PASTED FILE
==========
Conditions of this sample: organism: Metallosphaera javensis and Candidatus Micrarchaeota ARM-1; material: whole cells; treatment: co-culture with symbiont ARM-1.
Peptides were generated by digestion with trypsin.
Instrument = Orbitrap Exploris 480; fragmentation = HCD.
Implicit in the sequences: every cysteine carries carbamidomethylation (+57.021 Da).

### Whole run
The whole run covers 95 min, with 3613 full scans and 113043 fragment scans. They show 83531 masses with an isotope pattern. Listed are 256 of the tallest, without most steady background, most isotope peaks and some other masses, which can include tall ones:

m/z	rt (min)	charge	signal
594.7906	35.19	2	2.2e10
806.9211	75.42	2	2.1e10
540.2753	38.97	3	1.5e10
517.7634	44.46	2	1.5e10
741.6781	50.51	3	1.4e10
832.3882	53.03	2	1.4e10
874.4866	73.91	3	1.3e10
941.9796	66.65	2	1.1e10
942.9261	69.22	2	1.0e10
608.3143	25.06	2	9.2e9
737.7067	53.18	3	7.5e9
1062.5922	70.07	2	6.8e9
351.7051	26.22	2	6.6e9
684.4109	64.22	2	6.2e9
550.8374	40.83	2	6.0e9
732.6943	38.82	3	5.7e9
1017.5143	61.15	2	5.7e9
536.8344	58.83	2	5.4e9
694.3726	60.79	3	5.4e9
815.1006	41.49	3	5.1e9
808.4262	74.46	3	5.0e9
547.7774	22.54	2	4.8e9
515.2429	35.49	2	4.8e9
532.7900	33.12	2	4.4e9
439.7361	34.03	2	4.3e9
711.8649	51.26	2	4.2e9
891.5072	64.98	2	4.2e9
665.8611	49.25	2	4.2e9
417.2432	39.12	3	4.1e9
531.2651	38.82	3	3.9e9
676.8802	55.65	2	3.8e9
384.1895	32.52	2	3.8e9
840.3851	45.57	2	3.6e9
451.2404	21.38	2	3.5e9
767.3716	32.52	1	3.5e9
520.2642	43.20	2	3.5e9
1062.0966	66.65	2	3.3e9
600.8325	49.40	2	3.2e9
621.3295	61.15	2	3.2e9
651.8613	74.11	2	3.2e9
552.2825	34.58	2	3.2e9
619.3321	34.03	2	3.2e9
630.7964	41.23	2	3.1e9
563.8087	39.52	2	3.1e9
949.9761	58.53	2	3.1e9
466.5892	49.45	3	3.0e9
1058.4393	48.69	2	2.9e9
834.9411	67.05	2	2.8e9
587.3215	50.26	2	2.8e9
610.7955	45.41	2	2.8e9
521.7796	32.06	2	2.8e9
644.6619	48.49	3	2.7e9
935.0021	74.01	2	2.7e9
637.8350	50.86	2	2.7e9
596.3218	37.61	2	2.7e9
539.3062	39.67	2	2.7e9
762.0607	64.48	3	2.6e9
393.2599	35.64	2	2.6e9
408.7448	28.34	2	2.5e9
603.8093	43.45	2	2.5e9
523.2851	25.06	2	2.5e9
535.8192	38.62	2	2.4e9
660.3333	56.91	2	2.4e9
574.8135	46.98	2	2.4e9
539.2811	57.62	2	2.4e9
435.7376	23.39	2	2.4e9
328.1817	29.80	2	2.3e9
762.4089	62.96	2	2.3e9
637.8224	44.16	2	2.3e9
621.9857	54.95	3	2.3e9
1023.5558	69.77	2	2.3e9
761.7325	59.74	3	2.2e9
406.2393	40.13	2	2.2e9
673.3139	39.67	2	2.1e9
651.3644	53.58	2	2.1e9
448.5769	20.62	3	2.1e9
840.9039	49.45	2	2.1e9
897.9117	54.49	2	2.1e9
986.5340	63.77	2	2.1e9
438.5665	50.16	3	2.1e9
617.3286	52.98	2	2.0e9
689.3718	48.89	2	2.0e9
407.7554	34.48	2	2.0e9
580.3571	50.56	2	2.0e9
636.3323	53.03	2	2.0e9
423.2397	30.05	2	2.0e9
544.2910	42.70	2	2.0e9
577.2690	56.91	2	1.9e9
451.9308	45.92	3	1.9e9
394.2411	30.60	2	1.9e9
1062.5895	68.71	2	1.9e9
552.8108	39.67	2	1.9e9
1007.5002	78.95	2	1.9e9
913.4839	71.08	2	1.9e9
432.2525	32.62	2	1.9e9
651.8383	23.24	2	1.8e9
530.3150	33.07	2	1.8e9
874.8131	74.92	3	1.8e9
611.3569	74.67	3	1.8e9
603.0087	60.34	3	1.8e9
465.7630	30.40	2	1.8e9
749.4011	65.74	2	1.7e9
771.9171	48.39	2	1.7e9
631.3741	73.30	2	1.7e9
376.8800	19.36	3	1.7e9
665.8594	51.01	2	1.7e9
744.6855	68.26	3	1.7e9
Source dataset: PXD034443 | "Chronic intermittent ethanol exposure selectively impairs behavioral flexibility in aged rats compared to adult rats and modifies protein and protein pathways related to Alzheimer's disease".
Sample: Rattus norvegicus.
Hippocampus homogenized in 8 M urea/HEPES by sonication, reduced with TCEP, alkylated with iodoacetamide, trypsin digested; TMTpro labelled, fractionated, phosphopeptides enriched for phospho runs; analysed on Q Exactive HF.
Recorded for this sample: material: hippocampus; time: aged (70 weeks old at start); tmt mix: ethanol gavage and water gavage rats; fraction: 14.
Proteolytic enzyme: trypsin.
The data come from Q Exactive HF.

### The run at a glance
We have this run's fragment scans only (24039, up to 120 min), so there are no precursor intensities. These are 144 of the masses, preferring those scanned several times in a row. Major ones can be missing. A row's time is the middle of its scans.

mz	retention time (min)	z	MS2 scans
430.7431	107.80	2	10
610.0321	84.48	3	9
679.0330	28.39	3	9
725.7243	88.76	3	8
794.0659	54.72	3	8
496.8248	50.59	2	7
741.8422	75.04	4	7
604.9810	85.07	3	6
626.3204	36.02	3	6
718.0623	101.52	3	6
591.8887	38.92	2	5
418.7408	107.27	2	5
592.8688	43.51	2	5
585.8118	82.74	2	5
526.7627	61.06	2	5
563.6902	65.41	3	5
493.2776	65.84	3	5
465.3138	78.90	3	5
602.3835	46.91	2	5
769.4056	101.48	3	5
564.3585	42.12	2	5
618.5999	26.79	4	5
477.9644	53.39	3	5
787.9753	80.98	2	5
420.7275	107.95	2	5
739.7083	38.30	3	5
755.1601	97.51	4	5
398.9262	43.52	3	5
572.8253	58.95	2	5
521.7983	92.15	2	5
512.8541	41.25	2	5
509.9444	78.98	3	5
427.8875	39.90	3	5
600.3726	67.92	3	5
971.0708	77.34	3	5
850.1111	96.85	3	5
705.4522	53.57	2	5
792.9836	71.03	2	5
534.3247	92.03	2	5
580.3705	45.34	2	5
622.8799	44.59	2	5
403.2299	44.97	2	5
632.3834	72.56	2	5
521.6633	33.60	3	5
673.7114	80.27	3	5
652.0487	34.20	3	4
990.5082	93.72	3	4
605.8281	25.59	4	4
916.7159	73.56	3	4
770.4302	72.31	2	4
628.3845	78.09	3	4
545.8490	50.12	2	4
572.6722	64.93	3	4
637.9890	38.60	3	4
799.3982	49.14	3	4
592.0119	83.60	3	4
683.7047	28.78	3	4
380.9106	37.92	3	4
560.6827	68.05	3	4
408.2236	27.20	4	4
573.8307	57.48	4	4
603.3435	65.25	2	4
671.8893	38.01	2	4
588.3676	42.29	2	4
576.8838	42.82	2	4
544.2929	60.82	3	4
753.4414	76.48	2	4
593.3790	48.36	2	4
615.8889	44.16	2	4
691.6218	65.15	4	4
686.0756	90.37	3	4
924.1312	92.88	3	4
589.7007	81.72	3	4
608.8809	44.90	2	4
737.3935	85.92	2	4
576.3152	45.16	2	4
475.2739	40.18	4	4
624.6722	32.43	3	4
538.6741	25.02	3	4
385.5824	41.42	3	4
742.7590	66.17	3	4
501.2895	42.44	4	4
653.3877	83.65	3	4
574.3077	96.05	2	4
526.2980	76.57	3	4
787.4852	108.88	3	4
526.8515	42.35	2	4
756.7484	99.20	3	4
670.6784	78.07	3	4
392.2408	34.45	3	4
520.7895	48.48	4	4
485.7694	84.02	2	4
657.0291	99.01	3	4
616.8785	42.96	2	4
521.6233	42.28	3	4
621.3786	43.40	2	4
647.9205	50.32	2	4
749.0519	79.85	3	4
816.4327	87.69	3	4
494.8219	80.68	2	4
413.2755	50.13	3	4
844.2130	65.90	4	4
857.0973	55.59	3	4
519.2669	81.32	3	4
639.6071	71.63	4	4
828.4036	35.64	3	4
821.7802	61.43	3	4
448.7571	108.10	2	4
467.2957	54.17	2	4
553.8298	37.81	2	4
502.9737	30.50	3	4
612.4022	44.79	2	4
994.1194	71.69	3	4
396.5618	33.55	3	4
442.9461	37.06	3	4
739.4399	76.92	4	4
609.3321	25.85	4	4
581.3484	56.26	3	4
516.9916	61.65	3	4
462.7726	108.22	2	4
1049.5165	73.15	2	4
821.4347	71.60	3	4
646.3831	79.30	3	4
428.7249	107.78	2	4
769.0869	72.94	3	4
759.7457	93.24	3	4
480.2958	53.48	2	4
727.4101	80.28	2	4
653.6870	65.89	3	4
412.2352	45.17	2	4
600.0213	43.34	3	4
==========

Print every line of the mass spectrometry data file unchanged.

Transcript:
Conditions of this sample: organism: Metallosphaera javensis and Candidatus Micrarchaeota ARM-1; material: whole cells; treatment: co-culture with symbiont ARM-1.
Peptides were generated by digestion with trypsin.
Instrument = Orbitrap Exploris 480; fragmentation = HCD.
Implicit in the sequences: every cysteine carries carbamidomethylation (+57.021 Da).

### Whole run
The whole run covers 95 min, with 3613 full scans and 113043 fragment scans. They show 83531 masses with an isotope pattern. Listed are 256 of the tallest, without most steady background, most isotope peaks and some other masses, which can include tall ones:

m/z	rt (min)	charge	signal
594.7906	35.19	2	2.2e10
806.9211	75.42	2	2.1e10
540.2753	38.97	3	1.5e10
517.7634	44.46	2	1.5e10
741.6781	50.51	3	1.4e10
832.3882	53.03	2	1.4e10
874.4866	73.91	3	1.3e10
941.9796	66.65	2	1.1e10
942.9261	69.22	2	1.0e10
608.3143	25.06	2	9.2e9
737.7067	53.18	3	7.5e9
1062.5922	70.07	2	6.8e9
351.7051	26.22	2	6.6e9
684.4109	64.22	2	6.2e9
550.8374	40.83	2	6.0e9
732.6943	38.82	3	5.7e9
1017.5143	61.15	2	5.7e9
536.8344	58.83	2	5.4e9
694.3726	60.79	3	5.4e9
815.1006	41.49	3	5.1e9
808.4262	74.46	3	5.0e9
547.7774	22.54	2	4.8e9
515.2429	35.49	2	4.8e9
532.7900	33.12	2	4.4e9
439.7361	34.03	2	4.3e9
711.8649	51.26	2	4.2e9
891.5072	64.98	2	4.2e9
665.8611	49.25	2	4.2e9
417.2432	39.12	3	4.1e9
531.2651	38.82	3	3.9e9
676.8802	55.65	2	3.8e9
384.1895	32.52	2	3.8e9
840.3851	45.57	2	3.6e9
451.2404	21.38	2	3.5e9
767.3716	32.52	1	3.5e9
520.2642	43.20	2	3.5e9
1062.0966	66.65	2	3.3e9
600.8325	49.40	2	3.2e9
621.3295	61.15	2	3.2e9
651.8613	74.11	2	3.2e9
552.2825	34.58	2	3.2e9
619.3321	34.03	2	3.2e9
630.7964	41.23	2	3.1e9
563.8087	39.52	2	3.1e9
949.9761	58.53	2	3.1e9
466.5892	49.45	3	3.0e9
1058.4393	48.69	2	2.9e9
834.9411	67.05	2	2.8e9
587.3215	50.26	2	2.8e9
610.7955	45.41	2	2.8e9
521.7796	32.06	2	2.8e9
644.6619	48.49	3	2.7e9
935.0021	74.01	2	2.7e9
637.8350	50.86	2	2.7e9
596.3218	37.61	2	2.7e9
539.3062	39.67	2	2.7e9
762.0607	64.48	3	2.6e9
393.2599	35.64	2	2.6e9
408.7448	28.34	2	2.5e9
603.8093	43.45	2	2.5e9
523.2851	25.06	2	2.5e9
535.8192	38.62	2	2.4e9
660.3333	56.91	2	2.4e9
574.8135	46.98	2	2.4e9
539.2811	57.62	2	2.4e9
435.7376	23.39	2	2.4e9
328.1817	29.80	2	2.3e9
762.4089	62.96	2	2.3e9
637.8224	44.16	2	2.3e9
621.9857	54.95	3	2.3e9
1023.5558	69.77	2	2.3e9
761.7325	59.74	3	2.2e9
406.2393	40.13	2	2.2e9
673.3139	39.67	2	2.1e9
651.3644	53.58	2	2.1e9
448.5769	20.62	3	2.1e9
840.9039	49.45	2	2.1e9
897.9117	54.49	2	2.1e9
986.5340	63.77	2	2.1e9
438.5665	50.16	3	2.1e9
617.3286	52.98	2	2.0e9
689.3718	48.89	2	2.0e9
407.7554	34.48	2	2.0e9
580.3571	50.56	2	2.0e9
636.3323	53.03	2	2.0e9
423.2397	30.05	2	2.0e9
544.2910	42.70	2	2.0e9
577.2690	56.91	2	1.9e9
451.9308	45.92	3	1.9e9
394.2411	30.60	2	1.9e9
1062.5895	68.71	2	1.9e9
552.8108	39.67	2	1.9e9
1007.5002	78.95	2	1.9e9
913.4839	71.08	2	1.9e9
432.2525	32.62	2	1.9e9
651.8383	23.24	2	1.8e9
530.3150	33.07	2	1.8e9
874.8131	74.92	3	1.8e9
611.3569	74.67	3	1.8e9
603.0087	60.34	3	1.8e9
465.7630	30.40	2	1.8e9
749.4011	65.74	2	1.7e9
771.9171	48.39	2	1.7e9
631.3741	73.30	2	1.7e9
376.8800	19.36	3	1.7e9
665.8594	51.01	2	1.7e9
744.6855	68.26	3	1.7e9
Source dataset: PXD034443 | "Chronic intermittent ethanol exposure selectively impairs behavioral flexibility in aged rats compared to adult rats and modifies protein and protein pathways related to Alzheimer's disease".
Sample: Rattus norvegicus.
Hippocampus homogenized in 8 M urea/HEPES by sonication, reduced with TCEP, alkylated with iodoacetamide, trypsin digested; TMTpro labelled, fractionated, phosphopeptides enriched for phospho runs; analysed on Q Exactive HF.
Recorded for this sample: material: hippocampus; time: aged (70 weeks old at start); tmt mix: ethanol gavage and water gavage rats; fraction: 14.
Proteolytic enzyme: trypsin.
The data come from Q Exactive HF.

### The run at a glance
We have this run's fragment scans only (24039, up to 120 min), so there are no precursor intensities. These are 144 of the masses, preferring those scanned several times in a row. Major ones can be missing. A row's time is the middle of its scans.

mz	retention time (min)	z	MS2 scans
430.7431	107.80	2	10
610.0321	84.48	3	9
679.0330	28.39	3	9
725.7243	88.76	3	8
794.0659	54.72	3	8
496.8248	50.59	2	7
741.8422	75.04	4	7
604.9810	85.07	3	6
626.3204	36.02	3	6
718.0623	101.52	3	6
591.8887	38.92	2	5
418.7408	107.27	2	5
592.8688	43.51	2	5
585.8118	82.74	2	5
526.7627	61.06	2	5
563.6902	65.41	3	5
493.2776	65.84	3	5
465.3138	78.90	3	5
602.3835	46.91	2	5
769.4056	101.48	3	5
564.3585	42.12	2	5
618.5999	26.79	4	5
477.9644	53.39	3	5
787.9753	80.98	2	5
420.7275	107.95	2	5
739.7083	38.30	3	5
755.1601	97.51	4	5
398.9262	43.52	3	5
572.8253	58.95	2	5
521.7983	92.15	2	5
512.8541	41.25	2	5
509.9444	78.98	3	5
427.8875	39.90	3	5
600.3726	67.92	3	5
971.0708	77.34	3	5
850.1111	96.85	3	5
705.4522	53.57	2	5
792.9836	71.03	2	5
534.3247	92.03	2	5
580.3705	45.34	2	5
622.8799	44.59	2	5
403.2299	44.97	2	5
632.3834	72.56	2	5
521.6633	33.60	3	5
673.7114	80.27	3	5
652.0487	34.20	3	4
990.5082	93.72	3	4
605.8281	25.59	4	4
916.7159	73.56	3	4
770.4302	72.31	2	4
628.3845	78.09	3	4
545.8490	50.12	2	4
572.6722	64.93	3	4
637.9890	38.60	3	4
799.3982	49.14	3	4
592.0119	83.60	3	4
683.7047	28.78	3	4
380.9106	37.92	3	4
560.6827	68.05	3	4
408.2236	27.20	4	4
573.8307	57.48	4	4
603.3435	65.25	2	4
671.8893	38.01	2	4
588.3676	42.29	2	4
576.8838	42.82	2	4
544.2929	60.82	3	4
753.4414	76.48	2	4
593.3790	48.36	2	4
615.8889	44.16	2	4
691.6218	65.15	4	4
686.0756	90.37	3	4
924.1312	92.88	3	4
589.7007	81.72	3	4
608.8809	44.90	2	4
737.3935	85.92	2	4
576.3152	45.16	2	4
475.2739	40.18	4	4
624.6722	32.43	3	4
538.6741	25.02	3	4
385.5824	41.42	3	4
742.7590	66.17	3	4
501.2895	42.44	4	4
653.3877	83.65	3	4
574.3077	96.05	2	4
526.2980	76.57	3	4
787.4852	108.88	3	4
526.8515	42.35	2	4
756.7484	99.20	3	4
670.6784	78.07	3	4
392.2408	34.45	3	4
520.7895	48.48	4	4
485.7694	84.02	2	4
657.0291	99.01	3	4
616.8785	42.96	2	4
521.6233	42.28	3	4
621.3786	43.40	2	4
647.9205	50.32	2	4
749.0519	79.85	3	4
816.4327	87.69	3	4
494.8219	80.68	2	4
413.2755	50.13	3	4
844.2130	65.90	4	4
857.0973	55.59	3	4
519.2669	81.32	3	4
639.6071	71.63	4	4
828.4036	35.64	3	4
821.7802	61.43	3	4
448.7571	108.10	2	4
467.2957	54.17	2	4
553.8298	37.81	2	4
502.9737	30.50	3	4
612.4022	44.79	2	4
994.1194	71.69	3	4
396.5618	33.55	3	4
442.9461	37.06	3	4
739.4399	76.92	4	4
609.3321	25.85	4	4
581.3484	56.26	3	4
516.9916	61.65	3	4
462.7726	108.22	2	4
1049.5165	73.15	2	4
821.4347	71.60	3	4
646.3831	79.30	3	4
428.7249	107.78	2	4
769.0869	72.94	3	4
759.7457	93.24	3	4
480.2958	53.48	2	4
727.4101	80.28	2	4
653.6870	65.89	3	4
412.2352	45.17	2	4
600.0213	43.34	3	4